I promised a Spiderman review awhile ago, so here I go:
I loved it and theCSO hated it. The movie gives quite a bit of backstory on every major character, and while that did slow things, I thought it was well worth the wait to really understand what was going on in people's heads. The story is really scattered, but I liked it that way.
Spiderman should probably not be allowed to cry in future movies, though, as Tobey Maguire looks really weird when he tries to cry. There was derisive snickering in my theater.
Oh, and Bruce Campbell played a snotty French waiter. That was bitchin'.
Movies that make a big point of social awkwardness don't tend to go over well in my house, and this one is no exception. Inside that costume, Spiderman is still the high school geek who just doesn't get, for example, that posing for a photograph with a pretty girl by imitating the iconic upside-down kiss from the first movie will piss off his girlfriend.
Spidey's biggest foe has always been himself and this movie doesn't shy from how destructive the desire for vengeance can be.
TheCSO thought the morality-play aspect was heavy handed, but honestly, how many kickass summer blockbusters even attempt to show the humanity of everyone involved?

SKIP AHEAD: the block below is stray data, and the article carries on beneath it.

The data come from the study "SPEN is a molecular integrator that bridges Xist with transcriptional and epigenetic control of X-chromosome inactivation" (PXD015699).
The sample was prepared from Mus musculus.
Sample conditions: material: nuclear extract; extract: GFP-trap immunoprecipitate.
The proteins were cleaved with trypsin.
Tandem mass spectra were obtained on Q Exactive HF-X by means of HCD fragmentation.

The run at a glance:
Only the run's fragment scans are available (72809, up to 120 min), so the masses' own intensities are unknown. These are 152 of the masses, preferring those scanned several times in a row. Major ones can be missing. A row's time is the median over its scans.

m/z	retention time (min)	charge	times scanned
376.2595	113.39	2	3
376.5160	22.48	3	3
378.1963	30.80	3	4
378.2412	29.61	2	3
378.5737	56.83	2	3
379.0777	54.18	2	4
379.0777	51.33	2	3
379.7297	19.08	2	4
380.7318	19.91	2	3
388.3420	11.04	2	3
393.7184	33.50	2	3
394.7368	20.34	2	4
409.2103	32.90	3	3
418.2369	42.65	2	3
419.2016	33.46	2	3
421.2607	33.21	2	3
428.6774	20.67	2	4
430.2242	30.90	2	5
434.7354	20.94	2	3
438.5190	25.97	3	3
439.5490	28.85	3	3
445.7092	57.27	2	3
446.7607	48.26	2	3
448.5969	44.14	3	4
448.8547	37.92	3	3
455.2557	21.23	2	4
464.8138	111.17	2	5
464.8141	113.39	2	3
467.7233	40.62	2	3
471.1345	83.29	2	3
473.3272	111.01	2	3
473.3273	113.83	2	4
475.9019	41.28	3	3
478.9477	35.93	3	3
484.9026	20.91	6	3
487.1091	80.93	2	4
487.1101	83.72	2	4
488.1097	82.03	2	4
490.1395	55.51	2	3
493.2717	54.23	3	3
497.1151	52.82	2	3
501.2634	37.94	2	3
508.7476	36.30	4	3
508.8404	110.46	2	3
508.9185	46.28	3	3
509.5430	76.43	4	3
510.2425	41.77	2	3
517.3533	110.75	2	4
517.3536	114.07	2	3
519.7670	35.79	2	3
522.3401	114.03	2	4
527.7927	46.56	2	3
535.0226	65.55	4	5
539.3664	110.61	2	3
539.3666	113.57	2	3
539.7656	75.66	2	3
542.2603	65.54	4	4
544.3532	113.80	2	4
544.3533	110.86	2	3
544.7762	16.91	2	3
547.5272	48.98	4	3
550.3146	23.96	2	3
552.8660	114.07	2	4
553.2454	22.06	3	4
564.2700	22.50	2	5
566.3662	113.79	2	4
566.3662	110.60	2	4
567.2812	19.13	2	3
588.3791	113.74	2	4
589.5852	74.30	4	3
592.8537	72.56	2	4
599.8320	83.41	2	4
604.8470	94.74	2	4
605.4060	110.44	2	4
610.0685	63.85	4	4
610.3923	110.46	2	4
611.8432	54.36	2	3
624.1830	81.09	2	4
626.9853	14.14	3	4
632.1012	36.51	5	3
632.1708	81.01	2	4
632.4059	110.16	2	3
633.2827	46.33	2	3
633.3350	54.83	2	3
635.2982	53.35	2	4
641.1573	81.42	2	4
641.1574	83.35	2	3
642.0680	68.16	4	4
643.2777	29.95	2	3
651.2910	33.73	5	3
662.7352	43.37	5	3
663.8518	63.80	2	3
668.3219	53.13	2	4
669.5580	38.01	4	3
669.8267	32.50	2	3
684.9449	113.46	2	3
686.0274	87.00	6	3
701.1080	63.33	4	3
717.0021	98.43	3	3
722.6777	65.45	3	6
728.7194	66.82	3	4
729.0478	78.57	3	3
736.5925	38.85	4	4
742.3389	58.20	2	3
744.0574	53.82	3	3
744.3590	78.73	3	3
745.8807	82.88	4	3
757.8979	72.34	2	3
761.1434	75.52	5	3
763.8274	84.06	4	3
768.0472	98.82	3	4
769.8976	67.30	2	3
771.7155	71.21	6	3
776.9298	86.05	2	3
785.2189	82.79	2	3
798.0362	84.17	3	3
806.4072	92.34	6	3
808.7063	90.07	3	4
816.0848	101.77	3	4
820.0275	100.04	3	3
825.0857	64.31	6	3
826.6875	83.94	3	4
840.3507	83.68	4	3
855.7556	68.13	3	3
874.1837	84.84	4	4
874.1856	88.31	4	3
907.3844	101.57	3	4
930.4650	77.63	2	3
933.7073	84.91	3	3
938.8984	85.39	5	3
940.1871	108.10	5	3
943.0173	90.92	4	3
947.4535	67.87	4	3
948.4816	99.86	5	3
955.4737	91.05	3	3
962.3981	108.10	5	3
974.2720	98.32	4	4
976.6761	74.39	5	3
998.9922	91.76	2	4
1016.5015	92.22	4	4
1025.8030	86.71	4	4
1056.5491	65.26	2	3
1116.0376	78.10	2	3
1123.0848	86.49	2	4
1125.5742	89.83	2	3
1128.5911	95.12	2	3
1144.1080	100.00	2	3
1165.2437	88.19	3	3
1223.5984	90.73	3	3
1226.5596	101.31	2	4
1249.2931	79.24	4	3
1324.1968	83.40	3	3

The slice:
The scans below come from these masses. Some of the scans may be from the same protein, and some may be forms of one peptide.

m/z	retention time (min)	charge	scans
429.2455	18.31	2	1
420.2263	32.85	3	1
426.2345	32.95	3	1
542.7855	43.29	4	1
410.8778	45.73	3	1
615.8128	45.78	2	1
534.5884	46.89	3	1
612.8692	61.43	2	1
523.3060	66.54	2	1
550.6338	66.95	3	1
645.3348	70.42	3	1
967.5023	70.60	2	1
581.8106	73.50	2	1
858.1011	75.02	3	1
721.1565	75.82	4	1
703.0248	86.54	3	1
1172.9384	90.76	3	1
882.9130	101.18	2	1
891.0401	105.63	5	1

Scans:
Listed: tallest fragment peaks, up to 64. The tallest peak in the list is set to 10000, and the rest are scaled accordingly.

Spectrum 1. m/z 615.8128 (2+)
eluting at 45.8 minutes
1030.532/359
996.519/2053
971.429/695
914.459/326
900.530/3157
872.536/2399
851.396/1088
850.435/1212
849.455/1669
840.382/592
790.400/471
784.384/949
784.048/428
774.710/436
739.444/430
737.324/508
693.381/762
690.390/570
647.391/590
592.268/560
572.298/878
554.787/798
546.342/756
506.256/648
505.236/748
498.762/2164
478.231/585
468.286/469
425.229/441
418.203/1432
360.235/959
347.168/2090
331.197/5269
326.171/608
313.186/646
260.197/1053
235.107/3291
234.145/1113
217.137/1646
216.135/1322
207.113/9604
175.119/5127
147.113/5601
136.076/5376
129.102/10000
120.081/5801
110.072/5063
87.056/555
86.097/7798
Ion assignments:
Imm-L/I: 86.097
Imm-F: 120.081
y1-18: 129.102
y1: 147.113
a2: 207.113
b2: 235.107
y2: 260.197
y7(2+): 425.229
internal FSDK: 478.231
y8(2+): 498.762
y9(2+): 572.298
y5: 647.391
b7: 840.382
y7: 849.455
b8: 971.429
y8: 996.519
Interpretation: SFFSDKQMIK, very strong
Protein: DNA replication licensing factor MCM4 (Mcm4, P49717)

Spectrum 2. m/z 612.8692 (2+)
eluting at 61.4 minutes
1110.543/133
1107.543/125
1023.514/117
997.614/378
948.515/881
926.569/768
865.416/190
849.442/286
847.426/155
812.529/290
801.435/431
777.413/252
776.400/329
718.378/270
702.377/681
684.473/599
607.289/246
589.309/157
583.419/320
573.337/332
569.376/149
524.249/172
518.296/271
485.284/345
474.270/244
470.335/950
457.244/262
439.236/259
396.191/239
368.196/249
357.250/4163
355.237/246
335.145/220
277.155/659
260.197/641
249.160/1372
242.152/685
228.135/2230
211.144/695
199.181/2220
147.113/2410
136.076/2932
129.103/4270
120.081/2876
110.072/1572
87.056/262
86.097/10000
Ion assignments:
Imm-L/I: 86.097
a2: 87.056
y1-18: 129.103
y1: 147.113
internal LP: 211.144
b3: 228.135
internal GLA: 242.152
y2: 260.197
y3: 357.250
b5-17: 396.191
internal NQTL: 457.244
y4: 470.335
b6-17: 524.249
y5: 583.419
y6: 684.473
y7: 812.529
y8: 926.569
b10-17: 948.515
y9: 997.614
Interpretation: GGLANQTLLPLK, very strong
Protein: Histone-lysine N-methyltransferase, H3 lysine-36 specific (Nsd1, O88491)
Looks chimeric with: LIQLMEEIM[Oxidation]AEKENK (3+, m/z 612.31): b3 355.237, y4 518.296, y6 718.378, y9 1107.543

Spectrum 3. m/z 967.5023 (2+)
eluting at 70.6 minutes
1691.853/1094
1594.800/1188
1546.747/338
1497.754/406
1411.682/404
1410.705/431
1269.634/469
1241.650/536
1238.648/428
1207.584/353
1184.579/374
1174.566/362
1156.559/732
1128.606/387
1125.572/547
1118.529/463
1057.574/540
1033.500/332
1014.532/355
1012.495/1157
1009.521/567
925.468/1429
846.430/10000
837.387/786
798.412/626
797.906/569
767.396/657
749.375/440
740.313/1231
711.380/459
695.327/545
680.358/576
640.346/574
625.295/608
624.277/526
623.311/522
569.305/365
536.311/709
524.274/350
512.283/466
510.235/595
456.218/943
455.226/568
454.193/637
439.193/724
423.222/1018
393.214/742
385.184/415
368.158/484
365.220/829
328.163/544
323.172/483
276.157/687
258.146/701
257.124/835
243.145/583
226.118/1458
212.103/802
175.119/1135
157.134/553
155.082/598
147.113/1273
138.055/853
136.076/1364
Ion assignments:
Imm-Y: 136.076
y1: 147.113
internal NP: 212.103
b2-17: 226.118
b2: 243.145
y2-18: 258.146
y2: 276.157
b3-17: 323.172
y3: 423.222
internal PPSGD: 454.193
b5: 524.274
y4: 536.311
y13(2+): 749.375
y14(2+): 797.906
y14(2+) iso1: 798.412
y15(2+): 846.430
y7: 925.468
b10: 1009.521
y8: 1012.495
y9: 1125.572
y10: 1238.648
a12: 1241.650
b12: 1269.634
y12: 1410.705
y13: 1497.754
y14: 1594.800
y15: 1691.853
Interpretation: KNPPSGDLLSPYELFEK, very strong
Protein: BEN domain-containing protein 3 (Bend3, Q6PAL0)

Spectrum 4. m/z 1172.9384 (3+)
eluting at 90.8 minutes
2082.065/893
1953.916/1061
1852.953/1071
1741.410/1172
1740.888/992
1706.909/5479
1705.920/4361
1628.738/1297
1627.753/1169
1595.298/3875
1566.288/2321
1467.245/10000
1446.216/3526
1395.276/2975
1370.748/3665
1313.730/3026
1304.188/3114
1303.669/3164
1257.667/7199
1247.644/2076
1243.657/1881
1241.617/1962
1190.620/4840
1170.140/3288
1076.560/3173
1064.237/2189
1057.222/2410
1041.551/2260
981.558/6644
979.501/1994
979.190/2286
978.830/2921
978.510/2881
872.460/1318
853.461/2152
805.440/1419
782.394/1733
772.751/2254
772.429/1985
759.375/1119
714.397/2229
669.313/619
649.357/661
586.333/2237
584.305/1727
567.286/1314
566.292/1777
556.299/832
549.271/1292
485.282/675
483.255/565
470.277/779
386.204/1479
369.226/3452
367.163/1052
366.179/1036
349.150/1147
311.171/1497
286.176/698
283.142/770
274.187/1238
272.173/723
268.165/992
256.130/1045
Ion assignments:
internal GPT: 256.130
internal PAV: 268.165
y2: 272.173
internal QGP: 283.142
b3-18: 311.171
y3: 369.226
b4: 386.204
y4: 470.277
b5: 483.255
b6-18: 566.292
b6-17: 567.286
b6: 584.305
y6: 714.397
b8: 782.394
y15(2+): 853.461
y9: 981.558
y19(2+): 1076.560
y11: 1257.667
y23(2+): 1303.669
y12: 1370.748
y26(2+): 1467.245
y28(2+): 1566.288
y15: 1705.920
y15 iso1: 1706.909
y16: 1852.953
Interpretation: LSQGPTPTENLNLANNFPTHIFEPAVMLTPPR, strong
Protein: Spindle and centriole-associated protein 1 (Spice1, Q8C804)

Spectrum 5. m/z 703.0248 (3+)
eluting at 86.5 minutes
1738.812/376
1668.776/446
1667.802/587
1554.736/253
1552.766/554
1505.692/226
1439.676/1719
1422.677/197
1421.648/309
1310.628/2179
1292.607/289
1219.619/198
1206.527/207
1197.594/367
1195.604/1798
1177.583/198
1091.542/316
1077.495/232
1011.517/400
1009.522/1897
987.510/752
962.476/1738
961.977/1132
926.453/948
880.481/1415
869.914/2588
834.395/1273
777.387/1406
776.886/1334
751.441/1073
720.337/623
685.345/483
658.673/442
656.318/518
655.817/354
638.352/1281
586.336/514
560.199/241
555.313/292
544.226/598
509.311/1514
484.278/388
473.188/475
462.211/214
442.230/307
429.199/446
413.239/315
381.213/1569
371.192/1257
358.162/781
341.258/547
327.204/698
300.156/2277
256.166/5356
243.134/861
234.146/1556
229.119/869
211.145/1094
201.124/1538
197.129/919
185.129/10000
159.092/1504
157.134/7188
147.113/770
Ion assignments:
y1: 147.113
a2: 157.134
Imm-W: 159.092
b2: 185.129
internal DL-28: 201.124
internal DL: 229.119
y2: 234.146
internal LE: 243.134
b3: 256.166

I lurved it.
I agree with what you've said, but I have another reason for loving this movie. For those of us who fell in love with Spiderman more than forty years ago, one of the main reasons was that he WAS still the high school geek who just doesn't get it. He was the first superhero with a real personal life, and one you could identify with. It may sound stupid, but the first time I was badly shot down trying to get a date, it really did help to remember that Peter Parker did, too.
Real heros, be they soldiers, cops, etc., are still just people who have to learn to deal with this problematical world- an important lesson for kids to learn. How many people have screwed up their lives because they didn't understand that even if you DO get that NBA contract, or that recording contract, or that break-through role, you still have to learn to deal with life?
hey, not to be all GTUy and theological...y, but you may enjoy reading the spiritual review of Spidey III at pop theology (early May, I think).
Of the reviews of the film I read, I appreciated its inclusion of discussion of what happened for "the battle from within" in terms of spiritual effectiveness.
I liked it, too. I liked learning more about the villains, and getting to see Peter really make a fool of himself. He is such a NERD. But this was my favorite of the three, even though I understand why some didn't like it. It had more of what I liked. And the action scenes were really intense.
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